Whilst English is the most widely used language in the world, Chinese has the largest number of speakers. It is therefore important for companies looking to market in China to have a strong grasp of the language and its variations.
Imagine if every single Chinese person contributed £1 to your business, you would become a billionaire. As the second largest economy by nominal gross domestic product, it is not surprising that China is the market that almost all businesses would like to explore.
However, this huge opportunity comes with hidden dangers as well. Aside from the cultural differences and conflicts of tradition, the language can be the first barrier for international companies.
Despite the fact that almost 20% of the world’s population regard Chinese as their native language, it is more complicated as a language than you might think. Mandarin only became the official legal language in China relatively recently, whilst the well-known Cantonese is just a dialect. Simplified Chinese is not Mandarin (although it is often confused as such), and Cantonese isn’t equivalent to traditional Chinese either.
what do you need to know if targeting the Greater China Region?
Well, like almost all languages, Chinese has both spoken and written versions.
Mandarin, also known as standard Chinese, is a relatively ‘young’ language. I use the word ‘young’, not ‘new’, because Mandarin is actually based on a local dialect which originates not far from Beijing.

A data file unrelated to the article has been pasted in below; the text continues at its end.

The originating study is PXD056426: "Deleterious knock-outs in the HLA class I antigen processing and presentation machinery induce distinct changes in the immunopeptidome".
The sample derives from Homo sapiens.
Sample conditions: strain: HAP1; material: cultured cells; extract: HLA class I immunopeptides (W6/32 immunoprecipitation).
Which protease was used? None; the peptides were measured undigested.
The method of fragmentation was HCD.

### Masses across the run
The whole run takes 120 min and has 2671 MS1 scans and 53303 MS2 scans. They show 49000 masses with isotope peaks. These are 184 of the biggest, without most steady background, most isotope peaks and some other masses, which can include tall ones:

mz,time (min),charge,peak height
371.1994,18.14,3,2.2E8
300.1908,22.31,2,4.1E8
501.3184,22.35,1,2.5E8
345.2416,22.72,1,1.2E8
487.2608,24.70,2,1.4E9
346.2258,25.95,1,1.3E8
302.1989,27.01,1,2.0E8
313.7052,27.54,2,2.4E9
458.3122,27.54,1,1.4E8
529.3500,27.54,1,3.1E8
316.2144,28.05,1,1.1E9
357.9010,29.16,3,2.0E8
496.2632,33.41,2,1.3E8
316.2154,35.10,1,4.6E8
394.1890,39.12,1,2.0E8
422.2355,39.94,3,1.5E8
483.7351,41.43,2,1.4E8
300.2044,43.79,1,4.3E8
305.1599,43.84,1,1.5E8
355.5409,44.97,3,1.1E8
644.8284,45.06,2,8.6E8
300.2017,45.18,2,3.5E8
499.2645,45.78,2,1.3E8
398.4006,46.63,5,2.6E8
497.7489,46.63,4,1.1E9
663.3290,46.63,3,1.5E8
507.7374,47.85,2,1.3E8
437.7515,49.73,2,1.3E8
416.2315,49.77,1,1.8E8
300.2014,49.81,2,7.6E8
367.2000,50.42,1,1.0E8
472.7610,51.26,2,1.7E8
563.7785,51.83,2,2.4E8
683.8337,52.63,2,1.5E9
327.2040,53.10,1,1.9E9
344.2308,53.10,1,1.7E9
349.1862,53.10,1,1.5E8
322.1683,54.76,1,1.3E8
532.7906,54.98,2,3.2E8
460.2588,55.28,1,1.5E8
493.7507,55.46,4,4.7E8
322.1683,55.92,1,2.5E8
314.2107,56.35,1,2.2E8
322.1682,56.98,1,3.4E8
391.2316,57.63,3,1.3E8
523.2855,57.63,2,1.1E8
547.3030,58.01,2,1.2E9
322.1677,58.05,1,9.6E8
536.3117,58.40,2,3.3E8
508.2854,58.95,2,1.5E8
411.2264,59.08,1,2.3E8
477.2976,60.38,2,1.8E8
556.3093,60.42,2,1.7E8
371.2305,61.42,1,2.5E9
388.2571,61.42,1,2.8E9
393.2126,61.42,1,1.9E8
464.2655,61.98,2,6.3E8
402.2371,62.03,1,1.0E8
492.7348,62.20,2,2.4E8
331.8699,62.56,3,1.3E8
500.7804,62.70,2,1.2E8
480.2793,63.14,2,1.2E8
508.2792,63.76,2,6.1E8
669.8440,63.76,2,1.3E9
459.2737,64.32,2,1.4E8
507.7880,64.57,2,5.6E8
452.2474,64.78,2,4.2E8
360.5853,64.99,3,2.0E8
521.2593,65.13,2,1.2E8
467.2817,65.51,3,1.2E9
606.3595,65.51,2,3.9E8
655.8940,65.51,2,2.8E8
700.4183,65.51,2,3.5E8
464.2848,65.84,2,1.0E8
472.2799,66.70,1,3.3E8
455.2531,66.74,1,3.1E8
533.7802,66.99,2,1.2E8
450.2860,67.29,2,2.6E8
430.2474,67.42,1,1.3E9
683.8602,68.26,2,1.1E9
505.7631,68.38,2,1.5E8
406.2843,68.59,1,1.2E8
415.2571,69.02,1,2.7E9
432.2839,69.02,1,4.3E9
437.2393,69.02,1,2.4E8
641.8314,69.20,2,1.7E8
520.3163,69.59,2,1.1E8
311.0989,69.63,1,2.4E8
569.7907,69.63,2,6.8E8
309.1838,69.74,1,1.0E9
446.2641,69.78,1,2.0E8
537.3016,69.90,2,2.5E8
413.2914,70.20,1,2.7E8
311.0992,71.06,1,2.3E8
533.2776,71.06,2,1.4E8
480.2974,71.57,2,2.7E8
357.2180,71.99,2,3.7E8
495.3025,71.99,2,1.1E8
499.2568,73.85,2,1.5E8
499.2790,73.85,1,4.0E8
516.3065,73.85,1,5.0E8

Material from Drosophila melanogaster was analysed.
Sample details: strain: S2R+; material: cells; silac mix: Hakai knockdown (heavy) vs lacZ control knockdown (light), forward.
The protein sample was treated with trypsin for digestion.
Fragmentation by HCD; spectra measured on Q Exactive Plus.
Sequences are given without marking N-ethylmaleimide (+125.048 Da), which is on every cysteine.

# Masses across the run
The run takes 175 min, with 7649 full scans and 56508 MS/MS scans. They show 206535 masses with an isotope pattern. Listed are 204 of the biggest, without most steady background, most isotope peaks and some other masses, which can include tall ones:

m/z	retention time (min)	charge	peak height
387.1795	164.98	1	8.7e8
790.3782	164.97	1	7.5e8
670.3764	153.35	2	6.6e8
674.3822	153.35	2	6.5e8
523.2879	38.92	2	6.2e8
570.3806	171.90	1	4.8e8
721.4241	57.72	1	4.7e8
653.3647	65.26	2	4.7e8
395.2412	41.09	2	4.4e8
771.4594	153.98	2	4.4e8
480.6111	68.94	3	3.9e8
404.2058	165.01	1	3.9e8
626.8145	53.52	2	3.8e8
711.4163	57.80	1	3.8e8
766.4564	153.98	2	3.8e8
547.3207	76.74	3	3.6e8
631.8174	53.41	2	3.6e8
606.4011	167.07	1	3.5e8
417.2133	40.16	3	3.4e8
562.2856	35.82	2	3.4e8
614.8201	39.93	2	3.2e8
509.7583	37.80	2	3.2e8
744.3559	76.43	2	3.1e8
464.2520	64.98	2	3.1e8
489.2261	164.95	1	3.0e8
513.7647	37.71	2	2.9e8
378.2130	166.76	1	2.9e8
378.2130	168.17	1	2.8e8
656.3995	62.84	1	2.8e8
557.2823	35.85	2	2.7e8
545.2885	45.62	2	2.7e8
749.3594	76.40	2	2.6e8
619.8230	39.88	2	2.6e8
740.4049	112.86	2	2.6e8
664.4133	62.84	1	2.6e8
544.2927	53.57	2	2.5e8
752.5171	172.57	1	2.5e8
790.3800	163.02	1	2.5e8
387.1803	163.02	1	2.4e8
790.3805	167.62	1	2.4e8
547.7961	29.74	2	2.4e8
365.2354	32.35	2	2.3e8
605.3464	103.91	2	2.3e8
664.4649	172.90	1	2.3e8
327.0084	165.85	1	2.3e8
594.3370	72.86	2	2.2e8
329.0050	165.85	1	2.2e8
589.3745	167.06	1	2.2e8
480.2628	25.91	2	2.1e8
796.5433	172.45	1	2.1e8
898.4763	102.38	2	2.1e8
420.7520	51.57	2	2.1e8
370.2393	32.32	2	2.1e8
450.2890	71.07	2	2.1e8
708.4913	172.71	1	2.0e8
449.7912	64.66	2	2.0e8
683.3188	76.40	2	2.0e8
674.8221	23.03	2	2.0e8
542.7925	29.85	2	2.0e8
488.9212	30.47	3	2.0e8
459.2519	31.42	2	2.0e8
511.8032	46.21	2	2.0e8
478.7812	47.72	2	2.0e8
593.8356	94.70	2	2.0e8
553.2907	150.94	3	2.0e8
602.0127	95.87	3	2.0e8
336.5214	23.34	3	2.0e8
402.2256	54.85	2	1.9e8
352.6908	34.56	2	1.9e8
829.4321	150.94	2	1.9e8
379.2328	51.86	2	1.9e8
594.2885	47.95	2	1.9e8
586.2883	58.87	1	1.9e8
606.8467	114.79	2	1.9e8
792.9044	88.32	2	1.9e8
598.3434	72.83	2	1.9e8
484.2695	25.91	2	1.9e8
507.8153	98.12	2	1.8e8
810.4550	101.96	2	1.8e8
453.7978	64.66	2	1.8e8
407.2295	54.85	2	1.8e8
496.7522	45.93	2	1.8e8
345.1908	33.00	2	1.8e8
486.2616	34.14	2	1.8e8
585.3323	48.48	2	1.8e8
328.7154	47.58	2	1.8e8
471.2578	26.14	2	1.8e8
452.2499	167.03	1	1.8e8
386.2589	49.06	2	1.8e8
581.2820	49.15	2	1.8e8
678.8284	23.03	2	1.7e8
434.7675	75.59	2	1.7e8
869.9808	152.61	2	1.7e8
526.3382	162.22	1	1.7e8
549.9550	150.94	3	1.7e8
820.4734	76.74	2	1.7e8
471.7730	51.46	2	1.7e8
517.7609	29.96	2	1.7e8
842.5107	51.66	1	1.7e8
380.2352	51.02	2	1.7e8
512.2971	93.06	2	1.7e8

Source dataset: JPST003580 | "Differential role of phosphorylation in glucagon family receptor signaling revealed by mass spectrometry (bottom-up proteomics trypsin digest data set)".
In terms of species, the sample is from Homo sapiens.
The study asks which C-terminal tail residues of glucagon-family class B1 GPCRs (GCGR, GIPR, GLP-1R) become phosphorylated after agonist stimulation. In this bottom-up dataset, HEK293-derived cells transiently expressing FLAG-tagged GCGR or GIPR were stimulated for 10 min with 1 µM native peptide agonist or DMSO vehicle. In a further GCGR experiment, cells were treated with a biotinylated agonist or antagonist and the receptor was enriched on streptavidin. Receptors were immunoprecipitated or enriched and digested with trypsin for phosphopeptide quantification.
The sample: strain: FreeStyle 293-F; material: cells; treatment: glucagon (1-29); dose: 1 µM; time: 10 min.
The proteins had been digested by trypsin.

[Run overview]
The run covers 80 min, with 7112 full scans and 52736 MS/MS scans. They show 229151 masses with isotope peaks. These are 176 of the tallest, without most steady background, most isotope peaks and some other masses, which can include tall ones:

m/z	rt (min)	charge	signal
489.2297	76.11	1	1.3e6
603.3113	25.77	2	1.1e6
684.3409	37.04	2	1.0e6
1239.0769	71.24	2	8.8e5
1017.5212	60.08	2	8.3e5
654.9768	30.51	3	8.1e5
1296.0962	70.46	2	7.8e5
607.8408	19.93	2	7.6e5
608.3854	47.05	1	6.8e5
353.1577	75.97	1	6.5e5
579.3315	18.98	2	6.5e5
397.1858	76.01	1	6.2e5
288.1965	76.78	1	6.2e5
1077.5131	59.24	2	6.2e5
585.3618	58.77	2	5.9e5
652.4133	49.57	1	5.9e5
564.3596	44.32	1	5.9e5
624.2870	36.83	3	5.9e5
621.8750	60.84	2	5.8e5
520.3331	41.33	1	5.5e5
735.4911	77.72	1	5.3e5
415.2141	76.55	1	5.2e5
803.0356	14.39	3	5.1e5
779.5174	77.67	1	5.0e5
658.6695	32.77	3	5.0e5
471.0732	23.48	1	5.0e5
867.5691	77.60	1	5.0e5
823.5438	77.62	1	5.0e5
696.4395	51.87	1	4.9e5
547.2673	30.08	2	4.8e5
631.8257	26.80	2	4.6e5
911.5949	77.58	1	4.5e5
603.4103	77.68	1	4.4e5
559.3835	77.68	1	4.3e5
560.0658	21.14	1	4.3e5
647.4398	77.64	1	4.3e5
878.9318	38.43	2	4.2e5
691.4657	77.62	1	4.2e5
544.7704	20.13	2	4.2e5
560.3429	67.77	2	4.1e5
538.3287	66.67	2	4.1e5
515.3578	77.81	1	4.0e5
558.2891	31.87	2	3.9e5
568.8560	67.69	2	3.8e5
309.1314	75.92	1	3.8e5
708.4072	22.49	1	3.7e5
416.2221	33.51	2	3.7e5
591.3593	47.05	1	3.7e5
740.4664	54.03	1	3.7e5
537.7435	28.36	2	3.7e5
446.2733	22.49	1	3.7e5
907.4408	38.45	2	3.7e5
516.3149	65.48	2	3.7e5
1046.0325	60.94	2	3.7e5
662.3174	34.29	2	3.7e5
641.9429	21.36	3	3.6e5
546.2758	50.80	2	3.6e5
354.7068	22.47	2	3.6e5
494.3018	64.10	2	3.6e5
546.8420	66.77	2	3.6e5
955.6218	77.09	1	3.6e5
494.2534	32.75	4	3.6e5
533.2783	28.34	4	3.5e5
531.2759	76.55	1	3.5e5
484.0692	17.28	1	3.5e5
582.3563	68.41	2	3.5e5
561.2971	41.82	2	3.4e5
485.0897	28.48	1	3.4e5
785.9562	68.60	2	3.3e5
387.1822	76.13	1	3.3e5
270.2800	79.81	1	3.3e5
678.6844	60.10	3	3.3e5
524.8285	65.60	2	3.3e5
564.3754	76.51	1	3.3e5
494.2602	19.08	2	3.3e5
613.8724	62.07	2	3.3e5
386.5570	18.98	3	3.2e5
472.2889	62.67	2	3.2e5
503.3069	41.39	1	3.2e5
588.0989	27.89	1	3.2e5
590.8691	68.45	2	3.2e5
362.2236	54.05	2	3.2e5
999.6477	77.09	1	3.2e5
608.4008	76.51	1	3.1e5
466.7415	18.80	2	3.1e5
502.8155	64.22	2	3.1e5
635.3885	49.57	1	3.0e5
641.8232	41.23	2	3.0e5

As the official spoken language, not only in mainland China but also in Taiwan, Hong Kong, Macau and Singapore, Mandarin has become increasingly widespread. It is worth mentioning that Mandarin in Taiwan and Singapore can actually be quite different from Mandarin in mainland China, due to differences with proper nouns. Despite the difference, most of the time people won’t find it too difficult to understand each other.
We need to thank pioneer migrants and Bruce Lee for the popularity of Cantonese. As the official spoken language in Hong Kong and Macau, Cantonese is also spoken in the Guangdong (Canton) province in mainland China. Cantonese can be considered as a dialect of Chinese rather than a separate language.
People in mainland China started to write with simplified Chinese in 1956, as it had fewer strokes and was much easier to write, compared to traditional Chinese – see example below.
However, people in Hong Kong, Macau and Taiwan still use traditional Chinese as their written language. Due to simplified Chinese being based on traditional Chinese, these two languages have many similarities. Yet, if you combine the different uses of spoken and written languages, you need to be careful, as people across the Greater China region have formed different habits.
Motorcycles & Free Delivery
If you ask a New Yorker and a Londoner where the subway is, you may get two totally different answers. The same could also happen in the Greater China region, as if you use the wrong terms in the wrong place, people will have no idea what are you talking about.
For instance, ‘motorcycle’ has three names in the Greater China region: ‘mo tuo che’ in mainland China; ‘din daan ce’ in Hong Kong and ‘Ji che’ in Taiwan. To complicate matters further, both the pronunciation and written words are very different, as shown below.
If you are a retailer, the term ‘free delivery’ often draws a lot of customer attention. However, in mainland China, Hong Kong and Taiwan, ‘free delivery’ is expressed in different ways. If you target people who grew up in Taiwan and the Hong Kong region with the term ‘Bao You’, they may have no clue what you are talking about, as ‘Mian Yun Fei’ is the acceptable way to express ‘free delivery’ in these two areas.
Though people from mainland China are more familiar with ‘Bao You’, they can also understand the term ‘Mian Yun Fei’.